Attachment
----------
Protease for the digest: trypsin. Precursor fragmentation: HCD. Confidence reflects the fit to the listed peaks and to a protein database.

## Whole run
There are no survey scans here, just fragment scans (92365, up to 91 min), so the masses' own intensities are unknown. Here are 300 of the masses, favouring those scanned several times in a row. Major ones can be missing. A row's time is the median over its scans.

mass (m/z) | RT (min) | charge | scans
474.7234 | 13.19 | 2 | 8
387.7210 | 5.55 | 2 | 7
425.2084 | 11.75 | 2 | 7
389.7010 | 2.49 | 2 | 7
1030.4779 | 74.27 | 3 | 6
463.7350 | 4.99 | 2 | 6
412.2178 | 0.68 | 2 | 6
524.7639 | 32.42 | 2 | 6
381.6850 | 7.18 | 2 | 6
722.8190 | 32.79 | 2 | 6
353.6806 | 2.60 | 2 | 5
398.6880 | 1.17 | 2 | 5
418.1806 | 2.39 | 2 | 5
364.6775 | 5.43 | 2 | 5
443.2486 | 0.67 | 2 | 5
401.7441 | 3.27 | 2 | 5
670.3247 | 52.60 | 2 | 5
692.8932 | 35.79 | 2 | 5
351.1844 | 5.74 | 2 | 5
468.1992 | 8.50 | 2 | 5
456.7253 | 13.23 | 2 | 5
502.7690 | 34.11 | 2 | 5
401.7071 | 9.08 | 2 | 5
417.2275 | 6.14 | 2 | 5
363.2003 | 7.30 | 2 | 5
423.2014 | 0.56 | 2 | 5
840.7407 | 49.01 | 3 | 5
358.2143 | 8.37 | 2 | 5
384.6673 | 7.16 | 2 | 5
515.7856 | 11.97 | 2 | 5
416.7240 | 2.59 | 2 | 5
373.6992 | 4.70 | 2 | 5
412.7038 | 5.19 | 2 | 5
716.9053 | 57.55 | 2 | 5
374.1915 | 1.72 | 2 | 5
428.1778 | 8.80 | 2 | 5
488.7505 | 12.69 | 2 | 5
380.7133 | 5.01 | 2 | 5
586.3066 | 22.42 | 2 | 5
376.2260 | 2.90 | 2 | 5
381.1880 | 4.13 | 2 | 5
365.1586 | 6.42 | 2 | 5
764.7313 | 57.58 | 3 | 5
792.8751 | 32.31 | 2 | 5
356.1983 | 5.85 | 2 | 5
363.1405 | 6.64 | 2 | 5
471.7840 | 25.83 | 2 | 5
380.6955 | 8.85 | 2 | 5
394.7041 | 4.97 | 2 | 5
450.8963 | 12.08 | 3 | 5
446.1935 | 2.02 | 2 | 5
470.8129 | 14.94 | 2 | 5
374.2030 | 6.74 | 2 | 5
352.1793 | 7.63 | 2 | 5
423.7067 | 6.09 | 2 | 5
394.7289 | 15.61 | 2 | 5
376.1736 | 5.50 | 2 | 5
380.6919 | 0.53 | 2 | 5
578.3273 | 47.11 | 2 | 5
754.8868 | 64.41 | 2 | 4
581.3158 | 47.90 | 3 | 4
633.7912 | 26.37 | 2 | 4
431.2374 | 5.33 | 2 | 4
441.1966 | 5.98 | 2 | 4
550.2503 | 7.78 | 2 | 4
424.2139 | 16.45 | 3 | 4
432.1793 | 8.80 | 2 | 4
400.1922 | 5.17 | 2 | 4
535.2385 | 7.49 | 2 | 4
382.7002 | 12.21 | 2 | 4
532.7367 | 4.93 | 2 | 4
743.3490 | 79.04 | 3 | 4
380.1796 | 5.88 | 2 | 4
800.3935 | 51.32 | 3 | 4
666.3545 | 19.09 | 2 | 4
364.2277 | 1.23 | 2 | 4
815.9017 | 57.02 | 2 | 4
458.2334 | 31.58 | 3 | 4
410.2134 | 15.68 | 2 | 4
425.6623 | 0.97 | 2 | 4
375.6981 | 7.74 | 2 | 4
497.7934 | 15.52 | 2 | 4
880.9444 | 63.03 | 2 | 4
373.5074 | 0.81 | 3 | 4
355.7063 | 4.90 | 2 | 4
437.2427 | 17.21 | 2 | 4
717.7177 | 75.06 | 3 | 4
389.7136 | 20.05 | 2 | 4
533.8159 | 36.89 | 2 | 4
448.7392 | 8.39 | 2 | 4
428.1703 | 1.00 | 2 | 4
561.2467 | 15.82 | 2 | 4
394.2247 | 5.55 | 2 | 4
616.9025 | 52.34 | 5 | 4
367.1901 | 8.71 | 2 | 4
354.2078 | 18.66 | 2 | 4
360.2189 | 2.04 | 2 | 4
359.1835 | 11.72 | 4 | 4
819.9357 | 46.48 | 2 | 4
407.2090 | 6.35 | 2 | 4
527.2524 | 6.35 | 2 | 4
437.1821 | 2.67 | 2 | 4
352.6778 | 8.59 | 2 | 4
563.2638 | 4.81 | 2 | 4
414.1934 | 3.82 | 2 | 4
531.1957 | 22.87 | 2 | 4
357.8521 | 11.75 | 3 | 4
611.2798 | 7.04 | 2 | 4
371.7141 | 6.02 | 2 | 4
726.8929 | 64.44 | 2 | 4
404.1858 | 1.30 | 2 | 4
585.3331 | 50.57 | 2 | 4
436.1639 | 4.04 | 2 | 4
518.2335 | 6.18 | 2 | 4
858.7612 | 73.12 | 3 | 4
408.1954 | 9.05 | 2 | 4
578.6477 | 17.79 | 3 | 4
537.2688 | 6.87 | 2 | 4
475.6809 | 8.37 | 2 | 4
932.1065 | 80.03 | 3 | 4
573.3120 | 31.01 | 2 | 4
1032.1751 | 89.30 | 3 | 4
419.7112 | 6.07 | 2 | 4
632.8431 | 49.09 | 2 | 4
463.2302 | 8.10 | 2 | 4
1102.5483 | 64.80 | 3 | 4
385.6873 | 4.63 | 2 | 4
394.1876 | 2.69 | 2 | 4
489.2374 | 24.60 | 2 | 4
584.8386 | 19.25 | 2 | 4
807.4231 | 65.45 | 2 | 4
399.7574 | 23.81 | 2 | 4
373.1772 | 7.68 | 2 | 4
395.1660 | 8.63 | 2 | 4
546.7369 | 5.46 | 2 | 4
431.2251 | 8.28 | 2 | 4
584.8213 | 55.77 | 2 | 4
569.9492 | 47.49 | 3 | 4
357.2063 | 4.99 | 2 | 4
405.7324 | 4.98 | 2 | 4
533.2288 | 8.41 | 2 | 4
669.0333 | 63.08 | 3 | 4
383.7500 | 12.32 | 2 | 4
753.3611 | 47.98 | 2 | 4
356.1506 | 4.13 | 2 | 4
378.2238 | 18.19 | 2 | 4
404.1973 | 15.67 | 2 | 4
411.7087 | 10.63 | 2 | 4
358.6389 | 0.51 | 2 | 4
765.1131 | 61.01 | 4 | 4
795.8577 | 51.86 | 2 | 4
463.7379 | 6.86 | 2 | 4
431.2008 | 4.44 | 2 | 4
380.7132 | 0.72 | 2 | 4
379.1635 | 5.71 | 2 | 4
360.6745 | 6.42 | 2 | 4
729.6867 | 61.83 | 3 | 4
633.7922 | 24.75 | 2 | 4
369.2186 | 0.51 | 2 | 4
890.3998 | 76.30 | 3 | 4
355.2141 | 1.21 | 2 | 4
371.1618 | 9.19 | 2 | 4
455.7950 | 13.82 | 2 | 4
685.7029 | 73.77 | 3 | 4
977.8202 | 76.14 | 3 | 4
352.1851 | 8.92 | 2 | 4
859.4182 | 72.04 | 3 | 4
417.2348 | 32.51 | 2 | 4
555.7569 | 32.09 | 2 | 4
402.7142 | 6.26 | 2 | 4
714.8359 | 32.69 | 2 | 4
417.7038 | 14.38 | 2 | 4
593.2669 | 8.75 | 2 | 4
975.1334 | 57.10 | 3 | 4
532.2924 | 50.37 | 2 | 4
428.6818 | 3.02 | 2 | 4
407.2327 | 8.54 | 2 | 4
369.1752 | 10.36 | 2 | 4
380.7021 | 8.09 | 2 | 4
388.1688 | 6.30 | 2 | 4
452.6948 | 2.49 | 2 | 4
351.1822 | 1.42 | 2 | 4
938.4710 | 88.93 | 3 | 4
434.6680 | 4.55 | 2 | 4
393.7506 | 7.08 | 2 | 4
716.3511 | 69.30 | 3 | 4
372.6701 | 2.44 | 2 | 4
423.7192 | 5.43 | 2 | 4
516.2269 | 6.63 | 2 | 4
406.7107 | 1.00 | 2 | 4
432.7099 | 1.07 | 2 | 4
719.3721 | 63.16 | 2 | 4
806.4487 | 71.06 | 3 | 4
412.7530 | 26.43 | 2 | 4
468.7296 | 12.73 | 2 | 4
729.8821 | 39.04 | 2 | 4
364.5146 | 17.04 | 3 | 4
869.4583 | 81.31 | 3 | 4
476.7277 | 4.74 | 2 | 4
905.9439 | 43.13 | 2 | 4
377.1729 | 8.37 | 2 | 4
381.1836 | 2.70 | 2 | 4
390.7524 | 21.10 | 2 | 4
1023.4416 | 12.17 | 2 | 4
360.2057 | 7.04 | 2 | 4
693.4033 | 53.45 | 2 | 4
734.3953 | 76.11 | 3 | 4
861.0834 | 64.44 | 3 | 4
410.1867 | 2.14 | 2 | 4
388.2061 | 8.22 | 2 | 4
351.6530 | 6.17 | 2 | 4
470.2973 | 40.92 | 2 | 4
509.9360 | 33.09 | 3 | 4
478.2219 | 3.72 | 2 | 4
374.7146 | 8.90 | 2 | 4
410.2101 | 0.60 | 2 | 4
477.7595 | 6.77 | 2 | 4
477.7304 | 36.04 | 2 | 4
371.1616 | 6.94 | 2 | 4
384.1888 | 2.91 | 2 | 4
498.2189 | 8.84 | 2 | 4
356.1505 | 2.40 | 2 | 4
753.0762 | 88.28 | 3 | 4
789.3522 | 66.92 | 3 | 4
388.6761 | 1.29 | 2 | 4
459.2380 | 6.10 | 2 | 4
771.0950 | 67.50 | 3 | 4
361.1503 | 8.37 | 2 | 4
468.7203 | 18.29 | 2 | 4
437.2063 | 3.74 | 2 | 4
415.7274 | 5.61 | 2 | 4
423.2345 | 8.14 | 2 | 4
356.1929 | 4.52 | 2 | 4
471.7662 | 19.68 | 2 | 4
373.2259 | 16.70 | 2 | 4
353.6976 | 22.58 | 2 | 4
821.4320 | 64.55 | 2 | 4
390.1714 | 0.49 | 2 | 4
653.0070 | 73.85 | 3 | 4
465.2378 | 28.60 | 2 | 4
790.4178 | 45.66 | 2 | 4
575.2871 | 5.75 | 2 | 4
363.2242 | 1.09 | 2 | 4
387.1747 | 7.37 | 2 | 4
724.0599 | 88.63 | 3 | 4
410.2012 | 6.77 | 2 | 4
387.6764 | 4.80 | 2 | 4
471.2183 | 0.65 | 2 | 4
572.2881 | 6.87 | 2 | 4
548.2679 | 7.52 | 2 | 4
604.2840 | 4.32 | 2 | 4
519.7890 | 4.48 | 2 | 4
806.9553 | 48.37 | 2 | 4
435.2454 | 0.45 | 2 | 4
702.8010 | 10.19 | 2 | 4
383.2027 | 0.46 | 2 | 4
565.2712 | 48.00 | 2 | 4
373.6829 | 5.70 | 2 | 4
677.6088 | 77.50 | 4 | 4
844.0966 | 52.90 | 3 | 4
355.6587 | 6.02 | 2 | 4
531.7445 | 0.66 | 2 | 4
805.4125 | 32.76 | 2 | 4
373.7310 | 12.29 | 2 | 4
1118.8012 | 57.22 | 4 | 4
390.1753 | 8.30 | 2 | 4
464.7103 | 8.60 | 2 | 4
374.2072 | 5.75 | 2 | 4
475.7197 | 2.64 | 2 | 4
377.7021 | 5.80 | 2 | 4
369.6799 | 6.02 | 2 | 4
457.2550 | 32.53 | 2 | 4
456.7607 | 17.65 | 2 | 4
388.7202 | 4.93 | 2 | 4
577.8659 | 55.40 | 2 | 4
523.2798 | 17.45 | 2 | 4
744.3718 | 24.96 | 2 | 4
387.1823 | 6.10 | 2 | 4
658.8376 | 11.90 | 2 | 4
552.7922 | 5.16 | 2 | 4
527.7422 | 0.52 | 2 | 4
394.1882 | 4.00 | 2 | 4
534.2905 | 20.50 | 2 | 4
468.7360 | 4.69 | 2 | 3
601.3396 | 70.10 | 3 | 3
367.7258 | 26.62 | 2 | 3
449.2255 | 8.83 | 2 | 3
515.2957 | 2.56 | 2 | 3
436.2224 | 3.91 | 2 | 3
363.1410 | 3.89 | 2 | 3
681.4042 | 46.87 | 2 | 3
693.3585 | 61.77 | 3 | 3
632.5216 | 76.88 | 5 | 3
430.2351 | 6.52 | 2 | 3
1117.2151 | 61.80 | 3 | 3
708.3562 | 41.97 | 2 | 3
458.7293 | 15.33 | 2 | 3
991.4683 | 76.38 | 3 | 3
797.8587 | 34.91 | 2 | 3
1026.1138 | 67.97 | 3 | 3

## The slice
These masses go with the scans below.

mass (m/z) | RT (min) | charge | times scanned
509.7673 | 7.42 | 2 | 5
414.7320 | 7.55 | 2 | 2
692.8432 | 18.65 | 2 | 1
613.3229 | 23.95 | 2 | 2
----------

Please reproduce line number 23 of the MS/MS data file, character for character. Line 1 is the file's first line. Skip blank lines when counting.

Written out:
351.1844 | 5.74 | 2 | 5